National Cinemedia, a Centennial-based movie advertising giant that is mostly owned by the theater chains Regal and Cinemark, is carrying more than $1 billion in debt.
The business filed for Chapter 11 bankruptcy in Texas on Tuesday as cinema companies continue their post-pandemic slump. Regal’s parent company filed for Chapter 11 in September and has closed its Denver West Village Stadium 12 theater in Lakewood.
National Cinemedia is the country’s largest movie theater advertising company, best known for its “Noovie” pre-film show. It employs 297 people in Centennial and elsewhere.
The publicly traded company that was founded in 2005 has $500 million to $1 billion in assets, according to its bankruptcy paperwork, and $1 billion to $10 billion in debt. Its largest creditor by far is Computershare, an Australian company that is owed $238 million.
“After facing years of headwinds from reduced attendance at movie theaters due to the COVID-19 pandemic and the availability of video streaming services, the (company) recognized the need to right-size its balance sheet so that it could continue to be the market leader in cinema advertising,” chief financial officer Ronnie Ng wrote in an affidavit Wednesday.
In a press release, National Cinemedia said that converting its debt into equity will allow it to quickly emerge from Chapter 11 without disrupting operations. The company’s overall annual revenue spiked from $115 million in 2021 to $249 million in 2022, with fourth-quarter revenue jumping from $63.5 million in 2021 to $91.7 million in 2022.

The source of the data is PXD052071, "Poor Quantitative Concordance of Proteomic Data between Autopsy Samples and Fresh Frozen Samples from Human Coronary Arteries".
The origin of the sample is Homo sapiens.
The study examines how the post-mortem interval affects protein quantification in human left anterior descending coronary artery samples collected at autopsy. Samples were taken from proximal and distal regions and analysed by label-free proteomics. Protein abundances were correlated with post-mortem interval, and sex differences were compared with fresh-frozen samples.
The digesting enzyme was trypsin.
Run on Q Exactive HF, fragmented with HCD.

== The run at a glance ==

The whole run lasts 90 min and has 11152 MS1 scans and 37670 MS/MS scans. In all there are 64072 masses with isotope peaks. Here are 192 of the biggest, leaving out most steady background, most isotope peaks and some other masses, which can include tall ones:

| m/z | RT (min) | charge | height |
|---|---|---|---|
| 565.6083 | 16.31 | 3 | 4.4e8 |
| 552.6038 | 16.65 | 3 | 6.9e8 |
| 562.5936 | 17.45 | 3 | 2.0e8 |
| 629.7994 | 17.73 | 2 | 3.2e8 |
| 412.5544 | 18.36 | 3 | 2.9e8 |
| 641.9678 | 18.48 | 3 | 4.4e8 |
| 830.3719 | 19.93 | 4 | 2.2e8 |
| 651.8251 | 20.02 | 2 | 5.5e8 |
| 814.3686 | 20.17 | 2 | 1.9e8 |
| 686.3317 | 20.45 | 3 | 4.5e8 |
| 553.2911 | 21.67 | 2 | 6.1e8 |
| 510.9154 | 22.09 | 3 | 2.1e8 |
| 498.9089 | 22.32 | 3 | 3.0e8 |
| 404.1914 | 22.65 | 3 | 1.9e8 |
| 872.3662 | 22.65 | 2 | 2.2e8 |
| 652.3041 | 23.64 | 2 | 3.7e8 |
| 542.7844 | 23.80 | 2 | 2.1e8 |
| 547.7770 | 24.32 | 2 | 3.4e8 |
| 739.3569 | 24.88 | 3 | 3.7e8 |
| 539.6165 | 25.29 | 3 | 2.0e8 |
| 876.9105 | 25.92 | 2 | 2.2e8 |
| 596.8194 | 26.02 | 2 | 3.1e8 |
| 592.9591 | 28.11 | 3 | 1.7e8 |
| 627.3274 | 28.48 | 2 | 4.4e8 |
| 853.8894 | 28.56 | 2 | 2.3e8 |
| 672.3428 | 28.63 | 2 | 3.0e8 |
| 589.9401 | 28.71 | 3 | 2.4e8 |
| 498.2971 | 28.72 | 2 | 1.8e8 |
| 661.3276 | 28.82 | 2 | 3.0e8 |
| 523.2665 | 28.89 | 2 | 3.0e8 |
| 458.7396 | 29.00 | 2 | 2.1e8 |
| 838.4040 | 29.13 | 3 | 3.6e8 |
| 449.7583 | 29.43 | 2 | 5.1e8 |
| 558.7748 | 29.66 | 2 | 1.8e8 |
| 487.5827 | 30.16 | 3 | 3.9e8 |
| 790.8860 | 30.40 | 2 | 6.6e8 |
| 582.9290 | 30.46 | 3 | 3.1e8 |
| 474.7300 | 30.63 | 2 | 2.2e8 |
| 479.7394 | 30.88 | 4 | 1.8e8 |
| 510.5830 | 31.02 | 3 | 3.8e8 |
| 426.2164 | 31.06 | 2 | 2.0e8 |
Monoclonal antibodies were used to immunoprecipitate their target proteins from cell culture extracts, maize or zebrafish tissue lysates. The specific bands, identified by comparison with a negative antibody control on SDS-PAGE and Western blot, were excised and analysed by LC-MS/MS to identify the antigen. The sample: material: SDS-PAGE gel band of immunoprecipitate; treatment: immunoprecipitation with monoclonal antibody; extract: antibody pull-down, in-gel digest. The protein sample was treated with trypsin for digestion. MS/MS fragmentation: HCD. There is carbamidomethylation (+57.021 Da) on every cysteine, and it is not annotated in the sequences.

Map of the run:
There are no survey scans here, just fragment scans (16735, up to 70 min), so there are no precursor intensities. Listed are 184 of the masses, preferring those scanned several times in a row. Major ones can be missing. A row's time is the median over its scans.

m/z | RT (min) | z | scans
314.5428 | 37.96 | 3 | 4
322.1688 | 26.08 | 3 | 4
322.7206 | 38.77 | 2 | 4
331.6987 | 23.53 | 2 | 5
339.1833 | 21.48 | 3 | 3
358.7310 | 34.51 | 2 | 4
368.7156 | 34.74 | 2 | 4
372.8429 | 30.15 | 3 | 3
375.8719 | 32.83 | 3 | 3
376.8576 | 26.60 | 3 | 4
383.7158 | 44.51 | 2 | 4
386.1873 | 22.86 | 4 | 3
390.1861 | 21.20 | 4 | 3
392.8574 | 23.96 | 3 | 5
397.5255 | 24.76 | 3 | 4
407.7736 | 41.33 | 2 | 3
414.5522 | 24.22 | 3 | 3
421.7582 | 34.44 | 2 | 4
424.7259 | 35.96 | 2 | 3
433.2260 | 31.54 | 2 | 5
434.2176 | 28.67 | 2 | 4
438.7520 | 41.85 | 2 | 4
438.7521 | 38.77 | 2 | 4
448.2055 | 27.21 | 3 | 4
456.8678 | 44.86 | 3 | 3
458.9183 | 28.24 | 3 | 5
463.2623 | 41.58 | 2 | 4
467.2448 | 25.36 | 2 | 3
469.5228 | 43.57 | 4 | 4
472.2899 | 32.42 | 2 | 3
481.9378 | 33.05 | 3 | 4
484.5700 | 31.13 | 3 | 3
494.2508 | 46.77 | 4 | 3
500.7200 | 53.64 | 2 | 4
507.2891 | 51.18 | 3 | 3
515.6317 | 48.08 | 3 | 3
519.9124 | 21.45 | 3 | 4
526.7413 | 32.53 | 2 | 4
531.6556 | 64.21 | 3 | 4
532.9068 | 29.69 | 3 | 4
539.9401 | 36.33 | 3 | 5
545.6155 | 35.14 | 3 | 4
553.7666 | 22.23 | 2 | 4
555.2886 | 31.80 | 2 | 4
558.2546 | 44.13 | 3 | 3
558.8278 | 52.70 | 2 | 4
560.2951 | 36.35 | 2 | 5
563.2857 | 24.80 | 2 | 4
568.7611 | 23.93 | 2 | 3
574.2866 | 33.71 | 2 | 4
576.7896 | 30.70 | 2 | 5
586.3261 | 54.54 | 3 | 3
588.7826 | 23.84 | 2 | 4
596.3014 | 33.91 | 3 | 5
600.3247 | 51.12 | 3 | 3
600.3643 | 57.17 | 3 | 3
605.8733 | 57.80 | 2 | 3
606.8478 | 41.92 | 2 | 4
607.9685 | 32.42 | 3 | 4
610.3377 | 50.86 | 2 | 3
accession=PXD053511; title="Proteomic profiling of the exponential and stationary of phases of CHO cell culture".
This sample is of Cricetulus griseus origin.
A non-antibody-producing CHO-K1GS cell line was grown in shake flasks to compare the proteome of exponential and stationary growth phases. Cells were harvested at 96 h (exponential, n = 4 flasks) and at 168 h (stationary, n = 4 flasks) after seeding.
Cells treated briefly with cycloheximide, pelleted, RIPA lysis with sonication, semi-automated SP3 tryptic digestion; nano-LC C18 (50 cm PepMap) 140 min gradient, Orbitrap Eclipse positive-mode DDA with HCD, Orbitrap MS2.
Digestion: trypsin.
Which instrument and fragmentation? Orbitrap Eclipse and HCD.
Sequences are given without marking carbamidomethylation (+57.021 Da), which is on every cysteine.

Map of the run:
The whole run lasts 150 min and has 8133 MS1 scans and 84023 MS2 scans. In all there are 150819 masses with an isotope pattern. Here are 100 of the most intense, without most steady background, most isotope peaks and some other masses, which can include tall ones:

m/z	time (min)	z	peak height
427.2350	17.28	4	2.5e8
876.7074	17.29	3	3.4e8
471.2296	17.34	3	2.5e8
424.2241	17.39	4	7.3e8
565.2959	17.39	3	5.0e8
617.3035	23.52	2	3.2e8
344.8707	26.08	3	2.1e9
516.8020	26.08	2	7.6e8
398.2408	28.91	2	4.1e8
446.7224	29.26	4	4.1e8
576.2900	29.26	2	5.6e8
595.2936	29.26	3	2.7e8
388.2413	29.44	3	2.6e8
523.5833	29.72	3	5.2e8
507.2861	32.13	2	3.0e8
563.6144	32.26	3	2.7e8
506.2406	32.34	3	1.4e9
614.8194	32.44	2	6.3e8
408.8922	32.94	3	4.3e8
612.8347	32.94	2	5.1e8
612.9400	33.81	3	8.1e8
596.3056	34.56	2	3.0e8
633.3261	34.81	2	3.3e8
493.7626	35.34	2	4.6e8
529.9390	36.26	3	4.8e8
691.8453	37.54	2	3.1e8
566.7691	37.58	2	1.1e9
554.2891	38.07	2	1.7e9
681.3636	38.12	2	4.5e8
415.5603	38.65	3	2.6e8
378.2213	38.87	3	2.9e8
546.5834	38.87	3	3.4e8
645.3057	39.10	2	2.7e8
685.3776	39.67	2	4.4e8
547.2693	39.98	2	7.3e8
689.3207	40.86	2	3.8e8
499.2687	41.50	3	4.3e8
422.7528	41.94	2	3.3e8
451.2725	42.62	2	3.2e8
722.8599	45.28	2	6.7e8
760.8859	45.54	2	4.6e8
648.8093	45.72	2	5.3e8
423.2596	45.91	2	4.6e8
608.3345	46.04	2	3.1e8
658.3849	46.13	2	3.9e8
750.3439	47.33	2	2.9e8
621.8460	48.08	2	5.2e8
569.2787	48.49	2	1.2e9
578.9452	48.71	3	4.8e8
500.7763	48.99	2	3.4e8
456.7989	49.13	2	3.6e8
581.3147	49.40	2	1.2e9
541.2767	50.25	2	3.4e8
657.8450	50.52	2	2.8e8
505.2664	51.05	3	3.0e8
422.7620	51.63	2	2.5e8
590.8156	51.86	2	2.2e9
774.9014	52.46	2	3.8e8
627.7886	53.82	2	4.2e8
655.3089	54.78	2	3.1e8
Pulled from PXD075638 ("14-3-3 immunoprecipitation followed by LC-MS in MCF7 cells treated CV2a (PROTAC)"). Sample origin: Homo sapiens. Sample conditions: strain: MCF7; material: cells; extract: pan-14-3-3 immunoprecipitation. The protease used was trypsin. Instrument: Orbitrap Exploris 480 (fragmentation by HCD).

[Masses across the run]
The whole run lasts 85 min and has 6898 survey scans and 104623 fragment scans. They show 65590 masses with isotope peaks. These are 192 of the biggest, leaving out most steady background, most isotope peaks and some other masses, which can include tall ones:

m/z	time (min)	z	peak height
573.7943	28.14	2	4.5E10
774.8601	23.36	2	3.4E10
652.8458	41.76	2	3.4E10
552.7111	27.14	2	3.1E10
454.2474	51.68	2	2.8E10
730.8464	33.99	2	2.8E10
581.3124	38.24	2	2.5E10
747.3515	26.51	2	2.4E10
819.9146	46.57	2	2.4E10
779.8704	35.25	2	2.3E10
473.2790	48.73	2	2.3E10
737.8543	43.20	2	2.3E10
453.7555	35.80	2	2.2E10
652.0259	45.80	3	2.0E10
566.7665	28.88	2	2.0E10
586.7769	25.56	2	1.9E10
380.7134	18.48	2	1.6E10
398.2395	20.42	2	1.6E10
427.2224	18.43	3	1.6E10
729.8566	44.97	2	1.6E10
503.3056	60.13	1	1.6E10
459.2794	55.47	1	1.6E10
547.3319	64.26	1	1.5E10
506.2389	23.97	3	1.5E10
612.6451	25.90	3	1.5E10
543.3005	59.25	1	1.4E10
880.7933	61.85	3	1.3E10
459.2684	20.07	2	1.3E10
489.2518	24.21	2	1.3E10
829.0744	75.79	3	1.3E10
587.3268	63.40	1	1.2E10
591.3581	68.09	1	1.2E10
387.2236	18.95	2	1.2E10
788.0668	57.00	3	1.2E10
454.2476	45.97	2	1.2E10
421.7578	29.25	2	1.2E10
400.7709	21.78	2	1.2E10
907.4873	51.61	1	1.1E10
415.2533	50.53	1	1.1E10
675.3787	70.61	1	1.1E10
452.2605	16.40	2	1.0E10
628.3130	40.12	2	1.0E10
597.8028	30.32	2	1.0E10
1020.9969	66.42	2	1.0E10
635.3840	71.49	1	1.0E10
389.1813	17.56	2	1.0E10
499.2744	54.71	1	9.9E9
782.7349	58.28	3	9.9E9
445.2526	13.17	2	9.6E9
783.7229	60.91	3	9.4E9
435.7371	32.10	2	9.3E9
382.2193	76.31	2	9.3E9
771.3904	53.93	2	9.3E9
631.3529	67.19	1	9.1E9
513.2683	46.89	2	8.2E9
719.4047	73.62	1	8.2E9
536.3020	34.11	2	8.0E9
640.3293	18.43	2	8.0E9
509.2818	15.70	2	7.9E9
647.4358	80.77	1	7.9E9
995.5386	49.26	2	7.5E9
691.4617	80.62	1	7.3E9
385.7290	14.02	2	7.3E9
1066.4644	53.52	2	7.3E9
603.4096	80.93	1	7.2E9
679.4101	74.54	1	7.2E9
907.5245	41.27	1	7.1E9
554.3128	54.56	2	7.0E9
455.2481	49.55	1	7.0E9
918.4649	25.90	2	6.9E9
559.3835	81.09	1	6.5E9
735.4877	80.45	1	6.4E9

“Our fourth quarter marked a strong finish to the year as a diverse film release schedule, including ‘Black Panther: Wakanda Forever’ and ‘Avatar: The Way of Water,’ brought massive audiences back to theaters,” CEO Tom Lesinski said in the press release.
National Cinemedia shrunk its staff by 39 percent during the pandemic, cut salaries and suspended its 401k match. In a U.S. Securities and Exchange Commission filing Thursday, the company said it “may experience increased levels of employee attrition” due to the bankruptcy “and our employees likely will face considerable distraction and uncertainty.”
National Cinemedia is being sued in Denver District Court by Matthew Berry, a former ESPN analyst and Denver native who said that he is owed at least $15 million in bonuses for movie-related video games that he invented for National Cinemedia.
Last year, National Cinemedia asked that the lawsuit be dismissed because it lacks evidence. On March 24, Judge Stephanie Scoville threw out Berry’s allegations of wage violations and bad faith dealing but let him sue National Cinemedia for theft and breach of contract.
“We appreciate Judge Scoville’s thoughtful decision allowing the case to move forward,” Berry’s attorney, David Olsky with Fortis Law Partners in Denver, said Thursday. “We are continuing to review the Chapter 11 filings and evaluating the impact on the case.”